It later turned out that his friend, Riflman Ernie Parsons had not been hit himself but was tending the wounds of the officer for whom he had been acting as batman. Here we take up the story in Rifleman Parsons own words: "At 7.30 in the morning we went over the top. the ground was almost as smooth as a football pitch and we didn't stand a hope in hell. We got three parts of the way over to our objective when my officer, a Lt. Butler, went down, he had been hit in the side. As I knelt beside him dressing his wound a piece of shrapnel hit my helmet taking the peak completely off of it. Bullets were flying all around us. As I got Lt. Butler to his feet and started to help him back to our lines he was hit again, this time in the foot. I continued to drag him back and eventually reached the safety of our own lines. I later travelled with him as his batman to Kantara and then on to Cairo where he was to go into the hospital and I was to rejoin the battalion. He fully recovered and returned to his home in Australia."
Rifleman Parsons was awarded the Military Medal for his gallantry in rescuing Lt. Butler at the risk of his own life and Lt. Butler wrote to Mrs. Parsons after the award had been made: "I want to congratulate you and your husband on the distinction that has fallen on you all by your son winning the Military Medal for his conduct on the 19th of April and for his particularly good service ever since he joined the Regiment. I know how proud you will be of him and he fully deserves it. You will see now that the high opinion I have always had of him is shared by his commanding officer. Your son was with me when he was told by the adjutant of his being awarded the Military Medal and his first thought was of the pleasure it would give his mother. He is fit and cheerful as ever, always ready for anything especially to help someone else." Rifleman Parsons own comments on the battle were summed up by him as "I thought that Gallipoli was bad but this was three times worse... I'm very lucky to be alive and never thought that I would get out in one piece." (He was later to be wounded in the third battle of Gaza).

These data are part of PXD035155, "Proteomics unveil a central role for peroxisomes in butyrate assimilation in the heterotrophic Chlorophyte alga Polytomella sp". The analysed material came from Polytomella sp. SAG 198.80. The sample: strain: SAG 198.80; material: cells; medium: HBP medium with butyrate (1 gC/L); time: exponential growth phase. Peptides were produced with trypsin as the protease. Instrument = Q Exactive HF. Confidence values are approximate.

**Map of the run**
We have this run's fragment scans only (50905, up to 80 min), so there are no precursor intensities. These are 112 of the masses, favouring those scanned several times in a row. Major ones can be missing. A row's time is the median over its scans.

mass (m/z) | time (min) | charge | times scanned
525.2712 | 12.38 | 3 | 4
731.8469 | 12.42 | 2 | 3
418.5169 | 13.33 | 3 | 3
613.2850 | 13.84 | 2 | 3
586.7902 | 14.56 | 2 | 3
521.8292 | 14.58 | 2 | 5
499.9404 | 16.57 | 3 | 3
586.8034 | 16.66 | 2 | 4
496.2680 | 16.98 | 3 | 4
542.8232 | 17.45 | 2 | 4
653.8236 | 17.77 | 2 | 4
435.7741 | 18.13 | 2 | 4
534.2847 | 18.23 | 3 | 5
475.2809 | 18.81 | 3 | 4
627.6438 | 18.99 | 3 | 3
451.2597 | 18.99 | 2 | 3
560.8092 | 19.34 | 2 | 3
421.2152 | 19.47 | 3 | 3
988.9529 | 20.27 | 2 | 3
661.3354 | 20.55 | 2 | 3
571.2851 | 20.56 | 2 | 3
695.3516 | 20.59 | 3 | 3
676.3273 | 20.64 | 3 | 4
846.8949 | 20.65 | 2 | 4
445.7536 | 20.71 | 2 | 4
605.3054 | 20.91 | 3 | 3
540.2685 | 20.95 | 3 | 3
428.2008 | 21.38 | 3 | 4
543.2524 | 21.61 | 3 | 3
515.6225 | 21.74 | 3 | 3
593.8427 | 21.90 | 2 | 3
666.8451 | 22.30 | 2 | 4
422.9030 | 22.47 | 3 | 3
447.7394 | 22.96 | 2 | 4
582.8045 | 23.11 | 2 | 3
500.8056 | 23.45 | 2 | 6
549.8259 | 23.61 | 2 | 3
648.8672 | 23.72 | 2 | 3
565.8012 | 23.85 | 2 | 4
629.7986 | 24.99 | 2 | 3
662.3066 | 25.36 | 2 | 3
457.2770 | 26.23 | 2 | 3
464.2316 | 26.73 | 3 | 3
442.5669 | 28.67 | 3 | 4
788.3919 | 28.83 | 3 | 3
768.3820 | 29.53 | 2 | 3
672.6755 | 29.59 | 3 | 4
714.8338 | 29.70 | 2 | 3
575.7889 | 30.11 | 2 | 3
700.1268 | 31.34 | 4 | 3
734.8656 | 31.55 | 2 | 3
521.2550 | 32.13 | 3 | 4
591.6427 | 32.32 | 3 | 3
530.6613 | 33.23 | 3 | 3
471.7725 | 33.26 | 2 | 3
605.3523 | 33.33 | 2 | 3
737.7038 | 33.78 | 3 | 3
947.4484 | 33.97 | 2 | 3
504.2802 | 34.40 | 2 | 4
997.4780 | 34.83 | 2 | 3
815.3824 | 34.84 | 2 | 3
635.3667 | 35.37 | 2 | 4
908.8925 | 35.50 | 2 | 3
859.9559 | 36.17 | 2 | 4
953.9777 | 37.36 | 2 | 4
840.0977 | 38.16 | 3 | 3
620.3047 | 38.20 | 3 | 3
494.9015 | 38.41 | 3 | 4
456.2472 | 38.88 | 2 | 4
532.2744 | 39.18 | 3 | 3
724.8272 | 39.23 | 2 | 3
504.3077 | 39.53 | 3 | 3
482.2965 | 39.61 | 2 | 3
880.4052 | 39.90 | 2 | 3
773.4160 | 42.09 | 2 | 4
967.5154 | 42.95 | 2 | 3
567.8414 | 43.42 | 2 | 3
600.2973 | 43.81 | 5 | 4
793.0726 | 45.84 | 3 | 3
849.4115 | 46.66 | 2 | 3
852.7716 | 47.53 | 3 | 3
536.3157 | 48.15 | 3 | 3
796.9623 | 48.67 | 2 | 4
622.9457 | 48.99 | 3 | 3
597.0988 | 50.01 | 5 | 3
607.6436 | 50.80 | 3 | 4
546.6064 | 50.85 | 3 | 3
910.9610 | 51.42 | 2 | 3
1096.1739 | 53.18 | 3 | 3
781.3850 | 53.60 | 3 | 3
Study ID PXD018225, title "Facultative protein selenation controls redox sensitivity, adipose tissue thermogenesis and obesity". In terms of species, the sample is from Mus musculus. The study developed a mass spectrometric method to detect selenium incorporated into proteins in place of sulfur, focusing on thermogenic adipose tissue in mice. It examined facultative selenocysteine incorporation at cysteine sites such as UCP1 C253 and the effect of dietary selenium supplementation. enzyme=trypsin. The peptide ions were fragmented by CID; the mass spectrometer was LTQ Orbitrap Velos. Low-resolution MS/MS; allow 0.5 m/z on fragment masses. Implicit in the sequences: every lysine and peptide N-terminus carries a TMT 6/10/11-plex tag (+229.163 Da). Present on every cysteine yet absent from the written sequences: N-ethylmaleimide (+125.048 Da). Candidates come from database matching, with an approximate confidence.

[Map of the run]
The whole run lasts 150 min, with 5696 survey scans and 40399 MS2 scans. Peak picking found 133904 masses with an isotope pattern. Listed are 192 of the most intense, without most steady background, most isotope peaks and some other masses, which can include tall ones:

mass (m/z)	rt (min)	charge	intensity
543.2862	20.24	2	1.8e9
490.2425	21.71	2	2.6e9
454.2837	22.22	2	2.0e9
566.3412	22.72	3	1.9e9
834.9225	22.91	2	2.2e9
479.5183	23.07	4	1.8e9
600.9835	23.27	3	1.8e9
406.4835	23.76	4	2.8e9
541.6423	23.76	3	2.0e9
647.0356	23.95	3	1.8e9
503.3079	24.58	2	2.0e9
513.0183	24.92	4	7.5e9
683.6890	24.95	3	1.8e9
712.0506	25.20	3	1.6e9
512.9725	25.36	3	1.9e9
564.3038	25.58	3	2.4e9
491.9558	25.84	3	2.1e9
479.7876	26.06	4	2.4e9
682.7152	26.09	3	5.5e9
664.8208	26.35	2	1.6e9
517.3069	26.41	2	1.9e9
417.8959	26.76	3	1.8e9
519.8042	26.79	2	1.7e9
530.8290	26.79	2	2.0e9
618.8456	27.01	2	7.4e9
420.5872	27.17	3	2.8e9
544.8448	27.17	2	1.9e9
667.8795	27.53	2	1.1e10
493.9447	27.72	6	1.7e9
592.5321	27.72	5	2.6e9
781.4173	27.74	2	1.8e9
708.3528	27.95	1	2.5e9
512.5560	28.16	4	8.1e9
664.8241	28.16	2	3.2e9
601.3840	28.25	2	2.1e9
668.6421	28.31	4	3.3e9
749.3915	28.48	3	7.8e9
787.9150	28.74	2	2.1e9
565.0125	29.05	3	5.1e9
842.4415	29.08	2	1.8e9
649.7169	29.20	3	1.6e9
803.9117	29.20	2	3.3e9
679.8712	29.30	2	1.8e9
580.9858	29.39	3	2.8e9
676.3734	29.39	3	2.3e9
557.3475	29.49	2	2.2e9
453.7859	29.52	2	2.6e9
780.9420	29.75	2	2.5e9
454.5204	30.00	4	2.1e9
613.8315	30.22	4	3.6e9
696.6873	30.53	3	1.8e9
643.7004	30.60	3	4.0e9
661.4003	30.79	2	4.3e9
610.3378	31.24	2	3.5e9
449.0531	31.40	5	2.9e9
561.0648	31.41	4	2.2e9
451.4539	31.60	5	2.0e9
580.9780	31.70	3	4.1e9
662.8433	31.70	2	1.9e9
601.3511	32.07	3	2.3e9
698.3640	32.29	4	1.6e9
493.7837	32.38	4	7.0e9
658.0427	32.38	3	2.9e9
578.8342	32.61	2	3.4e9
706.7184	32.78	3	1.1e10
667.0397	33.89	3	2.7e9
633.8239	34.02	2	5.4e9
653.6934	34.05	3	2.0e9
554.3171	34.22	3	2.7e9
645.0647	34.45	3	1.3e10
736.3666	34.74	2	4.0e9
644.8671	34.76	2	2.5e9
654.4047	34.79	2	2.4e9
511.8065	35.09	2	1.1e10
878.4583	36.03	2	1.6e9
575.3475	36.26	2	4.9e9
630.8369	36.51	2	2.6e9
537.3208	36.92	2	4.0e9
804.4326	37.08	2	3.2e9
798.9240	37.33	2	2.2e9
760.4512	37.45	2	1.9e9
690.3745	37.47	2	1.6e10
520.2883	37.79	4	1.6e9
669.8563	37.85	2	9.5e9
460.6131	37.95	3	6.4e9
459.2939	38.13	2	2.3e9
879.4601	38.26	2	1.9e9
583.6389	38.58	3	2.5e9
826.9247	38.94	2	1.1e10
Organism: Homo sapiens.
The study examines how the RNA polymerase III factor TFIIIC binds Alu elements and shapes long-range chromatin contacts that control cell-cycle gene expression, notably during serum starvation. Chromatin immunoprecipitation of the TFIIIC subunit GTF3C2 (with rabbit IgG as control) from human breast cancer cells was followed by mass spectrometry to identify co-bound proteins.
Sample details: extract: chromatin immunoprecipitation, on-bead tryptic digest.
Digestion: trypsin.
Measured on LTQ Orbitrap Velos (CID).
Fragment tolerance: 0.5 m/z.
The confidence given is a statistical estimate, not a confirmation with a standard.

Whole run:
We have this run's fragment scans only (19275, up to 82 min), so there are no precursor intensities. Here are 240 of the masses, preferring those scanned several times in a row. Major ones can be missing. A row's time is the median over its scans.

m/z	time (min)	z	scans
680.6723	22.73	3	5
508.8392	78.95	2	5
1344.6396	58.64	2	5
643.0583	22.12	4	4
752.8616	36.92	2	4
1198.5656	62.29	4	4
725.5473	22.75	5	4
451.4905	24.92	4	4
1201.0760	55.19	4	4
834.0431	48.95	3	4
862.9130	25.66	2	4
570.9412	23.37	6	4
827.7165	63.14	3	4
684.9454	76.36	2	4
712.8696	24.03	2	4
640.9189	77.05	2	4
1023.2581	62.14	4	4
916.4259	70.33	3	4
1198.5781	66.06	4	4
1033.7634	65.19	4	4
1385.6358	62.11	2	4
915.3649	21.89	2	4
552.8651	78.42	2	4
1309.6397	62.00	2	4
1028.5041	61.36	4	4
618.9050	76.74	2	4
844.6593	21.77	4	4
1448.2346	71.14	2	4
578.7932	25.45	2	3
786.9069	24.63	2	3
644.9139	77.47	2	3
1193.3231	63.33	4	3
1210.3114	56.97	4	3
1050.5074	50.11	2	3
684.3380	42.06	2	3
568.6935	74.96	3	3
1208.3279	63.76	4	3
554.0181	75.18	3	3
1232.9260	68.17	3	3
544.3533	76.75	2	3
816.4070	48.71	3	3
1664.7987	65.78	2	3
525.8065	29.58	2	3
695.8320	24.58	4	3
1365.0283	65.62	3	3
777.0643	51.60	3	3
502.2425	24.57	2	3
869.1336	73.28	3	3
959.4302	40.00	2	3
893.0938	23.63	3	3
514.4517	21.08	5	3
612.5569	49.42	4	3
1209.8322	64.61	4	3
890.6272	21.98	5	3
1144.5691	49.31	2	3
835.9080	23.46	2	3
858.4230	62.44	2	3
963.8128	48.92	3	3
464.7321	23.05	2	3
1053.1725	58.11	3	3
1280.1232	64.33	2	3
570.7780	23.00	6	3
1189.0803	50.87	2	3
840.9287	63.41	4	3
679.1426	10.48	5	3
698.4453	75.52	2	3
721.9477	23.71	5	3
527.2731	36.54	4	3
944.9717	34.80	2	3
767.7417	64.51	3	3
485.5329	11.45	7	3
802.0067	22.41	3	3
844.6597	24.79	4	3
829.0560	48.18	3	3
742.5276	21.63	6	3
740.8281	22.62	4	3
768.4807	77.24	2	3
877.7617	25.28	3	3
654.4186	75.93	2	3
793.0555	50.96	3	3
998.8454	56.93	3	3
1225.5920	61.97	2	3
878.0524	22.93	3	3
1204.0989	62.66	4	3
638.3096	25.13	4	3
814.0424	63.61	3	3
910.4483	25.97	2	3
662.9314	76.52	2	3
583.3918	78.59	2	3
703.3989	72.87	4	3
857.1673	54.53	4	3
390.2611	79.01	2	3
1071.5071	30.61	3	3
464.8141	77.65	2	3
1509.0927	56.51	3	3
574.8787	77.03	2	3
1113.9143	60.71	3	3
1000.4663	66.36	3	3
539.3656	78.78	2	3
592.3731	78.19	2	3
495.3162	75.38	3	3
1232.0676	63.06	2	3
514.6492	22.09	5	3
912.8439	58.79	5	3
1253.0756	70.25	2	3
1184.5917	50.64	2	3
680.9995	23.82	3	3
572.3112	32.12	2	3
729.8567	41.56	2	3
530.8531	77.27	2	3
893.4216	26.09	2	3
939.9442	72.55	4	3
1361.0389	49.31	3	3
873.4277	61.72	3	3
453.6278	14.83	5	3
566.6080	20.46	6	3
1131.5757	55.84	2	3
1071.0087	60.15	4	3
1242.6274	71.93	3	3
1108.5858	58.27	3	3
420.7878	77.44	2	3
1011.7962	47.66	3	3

The 19th of April was intended to be a major assault on the Turkish lines but after slight initial successes in the night attacks on the enemy outposts the daylight attacks became a disastrous failure. The Isle of Wight Rifles left two hundred men in reserve and went into battle eight hundred strong, at the roll call on that same evening only two officers and ninety men were there to answer. The casualty figures for the other battalions taking part in this battle were all very high owing to the heavy fortifications that the enemy had erected and the ferocity with which the Turks defended their lines. The following is an extract from the 'Egyptian Mail' published in Cairo on the 5th of May 1917.
From March the 27th to April 17th there was a period of very intense preparation and there was an electric feeling in the air. The troops were in very high spirits, largely due to the fact that they had left the desert and were now in the orange groves in the area surrounding Gaza. Before dawn on the 17th of April part of our infantry began to advance. As dawn broke the roar of artillery could be heard and high explosive shells were to be seen bursting over the enemy positions. The operation however was not without its difficulties, one part of the movement had to be carried out along an irregular ridge and another across the Wadi el Nakhabir, a maze of watercourse with almost vertical banks. The movement had however a certain element of surprise with our mounted troops operating far out on the right and our artillery shelling all the Turkish positions. The surprise did not last long and the enemy was left in no doubt as to our intentions. The English and Scottish Territorial divisions were able to move forward with surprising rapidity, establishing themselves without suffering too severely, in strong positions along the crests of the Sheikh Abbas and Mansura ridges. The opposition met with was easily turned aside, in one instance a whole brigade reached its objective without suffering a single casualty.